Confession: I Regret Having Children

by S. Davis
Originally Published: 
Little child grabbing dad's finger with its whole hand
Scary Mommy and Pexels

It was a slow realization, taking years to accept and even more time to consider. But I regret that I had children.

I’m a mother of two. They are both still young. Two boys. Rambunctious, loud, happy. But I wish I had never had them.

Commence the “you’re a horrible, selfish person” narrative. In fact, the rhetoric of guilt is exactly what kept me in denial for so long. The idea that I should want to be a mother has been shoved down my throat since I was a child. And the conflict of loving my children, and wishing I didn’t have any, tears at my very existence every day.

Having recently published research exposing the rhetorical differences in male and female sterilization counseling, which investigated the tactics and ideology surrounding issues of female reproductive justice, one of my findings was that women are often told they will regret not having children. They are told they will feel empty and unfulfilled. Women without children are called selfish, barren, spinsters … the list goes on. If a woman is unmarried and doesn’t have children, we wonder, what’s wrong with her? Isn’t she lonely? Isn’t her biological clock ticking? She’d make a good Hallmark movie.


And in the doctor’s office, a woman who asks about sterilization is steered away from it. She’s offered a myriad of other choices that will not end her reproductive abilities. And there, too, she is told she may regret her decision to not have children.

But no one mentions you might regret having them.

No doctor ever says you might regret having children. You may regret it because they are physically, emotionally and financially taxing. They make it difficult to save money. They make it difficult to travel. They make it difficult to vacation. They make it difficult to have intimacy with your partner. They make it difficult to go grocery shopping.

The fact that both of my children have special needs adds to the difficulty. ADHD and Autism Spectrum Disorder. My husband suffers from depression and anxiety, which escalates every difficult interaction with the children. I don’t know when the last time we had an outing, even just to Walmart, that didn’t end in screaming and tears and orders of “Go to your room!” the second we walk in the door. We haven’t gone to the movies. We don’t go antiquing. The last real date we went on was over eight years ago.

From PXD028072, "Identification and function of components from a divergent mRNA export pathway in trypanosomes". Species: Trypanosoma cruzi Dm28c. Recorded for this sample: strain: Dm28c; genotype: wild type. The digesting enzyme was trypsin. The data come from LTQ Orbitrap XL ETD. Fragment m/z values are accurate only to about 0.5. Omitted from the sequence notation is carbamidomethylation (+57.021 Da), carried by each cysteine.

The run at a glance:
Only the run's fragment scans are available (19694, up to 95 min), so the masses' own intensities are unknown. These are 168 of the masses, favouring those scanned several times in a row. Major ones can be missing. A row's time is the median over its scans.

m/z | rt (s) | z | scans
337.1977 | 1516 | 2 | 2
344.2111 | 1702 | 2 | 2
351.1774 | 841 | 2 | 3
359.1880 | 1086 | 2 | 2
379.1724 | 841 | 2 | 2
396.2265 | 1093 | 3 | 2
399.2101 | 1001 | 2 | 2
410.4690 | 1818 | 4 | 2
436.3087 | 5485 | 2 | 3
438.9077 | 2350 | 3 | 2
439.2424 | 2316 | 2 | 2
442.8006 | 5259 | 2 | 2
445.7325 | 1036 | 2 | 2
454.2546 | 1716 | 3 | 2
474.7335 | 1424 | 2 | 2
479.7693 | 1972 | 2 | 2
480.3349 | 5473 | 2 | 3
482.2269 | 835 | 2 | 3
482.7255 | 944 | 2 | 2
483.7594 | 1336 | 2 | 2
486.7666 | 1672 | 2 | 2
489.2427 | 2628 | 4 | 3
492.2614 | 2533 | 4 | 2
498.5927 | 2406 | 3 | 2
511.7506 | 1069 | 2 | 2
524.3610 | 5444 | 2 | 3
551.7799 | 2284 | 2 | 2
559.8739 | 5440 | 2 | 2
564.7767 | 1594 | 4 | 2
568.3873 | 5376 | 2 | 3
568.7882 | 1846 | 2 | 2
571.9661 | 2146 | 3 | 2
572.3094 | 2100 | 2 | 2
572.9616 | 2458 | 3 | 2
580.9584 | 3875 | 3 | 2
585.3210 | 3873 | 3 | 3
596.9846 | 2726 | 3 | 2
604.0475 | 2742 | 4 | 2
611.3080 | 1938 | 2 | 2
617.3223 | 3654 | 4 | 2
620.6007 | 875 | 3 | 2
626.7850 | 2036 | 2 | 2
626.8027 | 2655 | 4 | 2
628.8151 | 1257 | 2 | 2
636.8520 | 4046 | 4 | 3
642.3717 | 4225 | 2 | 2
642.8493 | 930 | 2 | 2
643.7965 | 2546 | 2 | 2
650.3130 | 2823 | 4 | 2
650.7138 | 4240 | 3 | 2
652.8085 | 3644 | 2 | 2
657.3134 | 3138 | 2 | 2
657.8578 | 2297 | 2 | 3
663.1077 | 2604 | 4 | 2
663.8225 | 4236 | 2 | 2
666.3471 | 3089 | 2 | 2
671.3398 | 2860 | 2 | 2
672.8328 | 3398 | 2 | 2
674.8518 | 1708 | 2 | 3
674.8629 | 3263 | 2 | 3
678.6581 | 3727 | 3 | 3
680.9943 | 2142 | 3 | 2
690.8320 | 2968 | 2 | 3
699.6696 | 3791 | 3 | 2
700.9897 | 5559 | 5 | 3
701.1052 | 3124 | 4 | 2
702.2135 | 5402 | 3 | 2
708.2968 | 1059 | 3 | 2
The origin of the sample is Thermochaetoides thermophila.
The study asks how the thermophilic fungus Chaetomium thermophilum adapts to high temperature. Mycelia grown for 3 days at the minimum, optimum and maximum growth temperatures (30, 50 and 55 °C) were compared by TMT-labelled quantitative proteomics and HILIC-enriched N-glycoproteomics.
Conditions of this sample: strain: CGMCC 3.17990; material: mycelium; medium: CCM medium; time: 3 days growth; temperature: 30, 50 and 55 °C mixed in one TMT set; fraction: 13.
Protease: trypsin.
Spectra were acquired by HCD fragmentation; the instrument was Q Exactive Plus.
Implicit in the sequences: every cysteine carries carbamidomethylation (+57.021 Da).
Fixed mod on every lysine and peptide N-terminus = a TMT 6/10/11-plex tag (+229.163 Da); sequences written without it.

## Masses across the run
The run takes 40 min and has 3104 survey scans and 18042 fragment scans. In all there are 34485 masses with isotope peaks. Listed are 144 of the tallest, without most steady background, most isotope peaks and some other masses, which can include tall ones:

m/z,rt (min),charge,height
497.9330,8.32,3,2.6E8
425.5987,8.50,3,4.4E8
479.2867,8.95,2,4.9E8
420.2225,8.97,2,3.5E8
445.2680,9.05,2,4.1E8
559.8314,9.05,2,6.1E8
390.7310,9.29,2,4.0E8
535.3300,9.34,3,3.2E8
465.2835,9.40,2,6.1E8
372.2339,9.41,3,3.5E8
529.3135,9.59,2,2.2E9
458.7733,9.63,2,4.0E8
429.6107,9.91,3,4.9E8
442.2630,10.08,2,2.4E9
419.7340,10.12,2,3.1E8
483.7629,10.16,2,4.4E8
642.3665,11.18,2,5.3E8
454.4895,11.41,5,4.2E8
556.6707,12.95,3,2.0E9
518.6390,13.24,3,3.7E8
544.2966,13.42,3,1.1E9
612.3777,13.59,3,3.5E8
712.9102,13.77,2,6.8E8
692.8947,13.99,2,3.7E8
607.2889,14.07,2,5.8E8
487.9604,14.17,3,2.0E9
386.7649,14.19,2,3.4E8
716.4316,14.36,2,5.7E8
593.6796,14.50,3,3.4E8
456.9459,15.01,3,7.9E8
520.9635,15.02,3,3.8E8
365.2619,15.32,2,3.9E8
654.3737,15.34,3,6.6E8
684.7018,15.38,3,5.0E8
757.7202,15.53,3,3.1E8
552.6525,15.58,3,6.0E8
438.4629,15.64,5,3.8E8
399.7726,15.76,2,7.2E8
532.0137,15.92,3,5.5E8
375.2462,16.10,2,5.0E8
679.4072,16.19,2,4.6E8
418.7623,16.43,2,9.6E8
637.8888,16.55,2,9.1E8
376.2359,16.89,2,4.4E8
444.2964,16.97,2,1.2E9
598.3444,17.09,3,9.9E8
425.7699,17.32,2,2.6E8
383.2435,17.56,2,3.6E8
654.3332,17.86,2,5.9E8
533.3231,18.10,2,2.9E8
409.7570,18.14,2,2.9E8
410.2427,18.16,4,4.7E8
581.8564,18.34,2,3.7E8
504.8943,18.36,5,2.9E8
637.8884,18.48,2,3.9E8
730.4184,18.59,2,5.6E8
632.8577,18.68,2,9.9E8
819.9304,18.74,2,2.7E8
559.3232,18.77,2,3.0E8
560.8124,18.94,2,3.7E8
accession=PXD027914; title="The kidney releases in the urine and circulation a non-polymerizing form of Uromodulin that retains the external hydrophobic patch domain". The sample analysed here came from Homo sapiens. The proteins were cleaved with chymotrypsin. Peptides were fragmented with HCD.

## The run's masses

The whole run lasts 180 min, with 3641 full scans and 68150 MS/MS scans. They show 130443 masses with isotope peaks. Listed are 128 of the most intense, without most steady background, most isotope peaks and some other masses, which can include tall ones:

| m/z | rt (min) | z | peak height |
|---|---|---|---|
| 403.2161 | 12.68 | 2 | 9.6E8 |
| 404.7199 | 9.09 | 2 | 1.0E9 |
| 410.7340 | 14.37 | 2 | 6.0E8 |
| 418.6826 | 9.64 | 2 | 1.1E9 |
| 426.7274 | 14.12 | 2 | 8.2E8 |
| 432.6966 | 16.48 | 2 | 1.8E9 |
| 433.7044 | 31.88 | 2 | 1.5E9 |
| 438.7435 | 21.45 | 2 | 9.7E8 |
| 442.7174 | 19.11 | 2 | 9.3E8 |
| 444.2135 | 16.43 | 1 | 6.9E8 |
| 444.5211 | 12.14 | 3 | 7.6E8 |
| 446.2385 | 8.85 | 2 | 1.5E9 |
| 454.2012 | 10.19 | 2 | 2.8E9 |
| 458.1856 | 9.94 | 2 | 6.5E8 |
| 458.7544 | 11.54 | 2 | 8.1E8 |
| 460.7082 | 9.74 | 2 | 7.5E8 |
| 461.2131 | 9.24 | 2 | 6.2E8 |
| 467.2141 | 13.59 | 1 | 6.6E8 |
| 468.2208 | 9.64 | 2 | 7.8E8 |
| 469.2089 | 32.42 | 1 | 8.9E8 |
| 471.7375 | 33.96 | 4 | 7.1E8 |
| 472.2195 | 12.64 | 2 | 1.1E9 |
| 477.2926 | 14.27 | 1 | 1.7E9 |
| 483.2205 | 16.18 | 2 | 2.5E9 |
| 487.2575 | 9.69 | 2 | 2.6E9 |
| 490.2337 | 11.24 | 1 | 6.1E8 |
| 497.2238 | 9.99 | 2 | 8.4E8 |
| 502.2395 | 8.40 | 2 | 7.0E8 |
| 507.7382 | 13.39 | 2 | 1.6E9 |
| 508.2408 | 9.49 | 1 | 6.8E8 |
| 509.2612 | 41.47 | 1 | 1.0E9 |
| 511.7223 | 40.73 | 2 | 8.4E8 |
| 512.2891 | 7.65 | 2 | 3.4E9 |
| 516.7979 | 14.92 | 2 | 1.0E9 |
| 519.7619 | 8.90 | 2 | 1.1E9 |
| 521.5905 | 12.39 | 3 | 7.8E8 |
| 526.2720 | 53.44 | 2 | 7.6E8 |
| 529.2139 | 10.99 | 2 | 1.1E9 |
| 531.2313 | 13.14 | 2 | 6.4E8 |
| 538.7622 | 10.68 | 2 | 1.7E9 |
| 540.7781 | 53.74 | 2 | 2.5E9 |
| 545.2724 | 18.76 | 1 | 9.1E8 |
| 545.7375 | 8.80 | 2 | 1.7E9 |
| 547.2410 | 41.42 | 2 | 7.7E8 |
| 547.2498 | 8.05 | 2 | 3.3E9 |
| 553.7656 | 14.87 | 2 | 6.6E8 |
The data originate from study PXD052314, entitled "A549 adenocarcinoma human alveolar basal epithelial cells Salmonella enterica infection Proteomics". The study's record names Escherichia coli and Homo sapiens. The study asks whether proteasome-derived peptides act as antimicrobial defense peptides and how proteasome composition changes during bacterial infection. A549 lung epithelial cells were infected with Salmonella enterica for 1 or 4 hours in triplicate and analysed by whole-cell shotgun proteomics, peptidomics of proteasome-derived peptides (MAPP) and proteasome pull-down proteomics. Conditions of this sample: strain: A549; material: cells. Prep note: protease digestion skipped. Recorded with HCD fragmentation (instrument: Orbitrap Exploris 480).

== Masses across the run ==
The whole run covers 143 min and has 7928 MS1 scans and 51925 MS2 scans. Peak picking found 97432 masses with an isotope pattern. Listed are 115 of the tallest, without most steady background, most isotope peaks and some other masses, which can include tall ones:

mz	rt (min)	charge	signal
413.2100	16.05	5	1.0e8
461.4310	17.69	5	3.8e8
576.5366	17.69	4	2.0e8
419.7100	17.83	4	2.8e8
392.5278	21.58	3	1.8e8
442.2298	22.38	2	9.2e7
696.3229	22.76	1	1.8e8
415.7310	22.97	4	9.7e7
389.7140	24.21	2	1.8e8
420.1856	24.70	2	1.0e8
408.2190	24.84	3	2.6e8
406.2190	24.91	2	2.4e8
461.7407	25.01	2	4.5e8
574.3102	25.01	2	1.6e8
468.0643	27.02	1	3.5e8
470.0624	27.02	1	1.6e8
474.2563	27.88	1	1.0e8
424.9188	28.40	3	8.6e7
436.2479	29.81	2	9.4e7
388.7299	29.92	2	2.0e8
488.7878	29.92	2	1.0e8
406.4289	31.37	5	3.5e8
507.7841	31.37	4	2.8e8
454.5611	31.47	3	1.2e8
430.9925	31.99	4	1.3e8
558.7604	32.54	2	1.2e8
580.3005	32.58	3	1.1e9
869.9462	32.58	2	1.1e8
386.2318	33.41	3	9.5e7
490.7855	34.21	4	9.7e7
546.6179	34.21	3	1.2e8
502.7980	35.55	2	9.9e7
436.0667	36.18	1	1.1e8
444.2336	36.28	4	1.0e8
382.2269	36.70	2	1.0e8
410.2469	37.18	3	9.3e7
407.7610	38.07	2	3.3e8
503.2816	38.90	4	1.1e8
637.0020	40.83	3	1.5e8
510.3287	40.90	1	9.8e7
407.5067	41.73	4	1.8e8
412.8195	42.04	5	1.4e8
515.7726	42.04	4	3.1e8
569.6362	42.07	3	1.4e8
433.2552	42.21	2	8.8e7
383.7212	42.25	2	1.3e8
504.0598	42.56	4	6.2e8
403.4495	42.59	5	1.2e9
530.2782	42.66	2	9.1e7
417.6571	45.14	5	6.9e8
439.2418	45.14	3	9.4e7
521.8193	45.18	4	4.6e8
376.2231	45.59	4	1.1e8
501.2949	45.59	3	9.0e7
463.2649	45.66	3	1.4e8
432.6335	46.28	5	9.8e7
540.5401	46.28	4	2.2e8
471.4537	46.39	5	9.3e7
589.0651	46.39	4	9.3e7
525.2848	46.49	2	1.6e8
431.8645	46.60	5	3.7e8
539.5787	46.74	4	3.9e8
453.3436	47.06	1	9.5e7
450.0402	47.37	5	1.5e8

I’ve spent hours on the phone with teachers and principals about my kids’ behavior in school. I’ve spent hours in doctor’s offices and emergency rooms for illnesses and medications. I’ve missed out on so many opportunities because I have children. But the minute I mention I’m drowning in motherhood, I am immediately shamed.

“They’re only young once.”

“You just need to hug them.”

“You just need to have more patience.”

“You can have vacations when they are older.”

I had children young. I got married young. I missed out on my 20s because I was married and/or pregnant. I’ve never traveled out of the country. I didn’t finish my bachelor’s degree until I was over 30. And there’s not a day that goes by that I don’t sit on the stool in my kitchen staring out the window, wondering what could have been.

Moms, it’s okay to regret your children. No one told us we might regret having them, just that we’d definitely regret not having them. They shamed us into motherhood. Society expects women to be nurturing and maternal, and selfless, and never think of themselves before their children or partner. We need to change this narrative. We need to let women know that they can be happy without being a mother. Careers, hobbies, friends, partners, pets … all of these things can be fulfilling and make a happy life.

Children are not the pinnacle of a woman’s existence.

I love my kids. I love them because I am a mother and I have them now. But if I could go back, I wouldn’t have them.

We are Scary Mommies, millions of unique women, united by motherhood. We are scary, and we are proud. But Scary Mommies are more than “just” mothers; we are partners (and ex-partners,) daughters, sisters, friends… and we need a space to talk about things other than the kids. So check out our Scary Mommy It’s Personal Facebook page. And if your kids are out of diapers and daycare, our Scary Mommy Tweens & Teens Facebook pageis here to help parents survive the tween and teen years (aka, the scariest of them all.)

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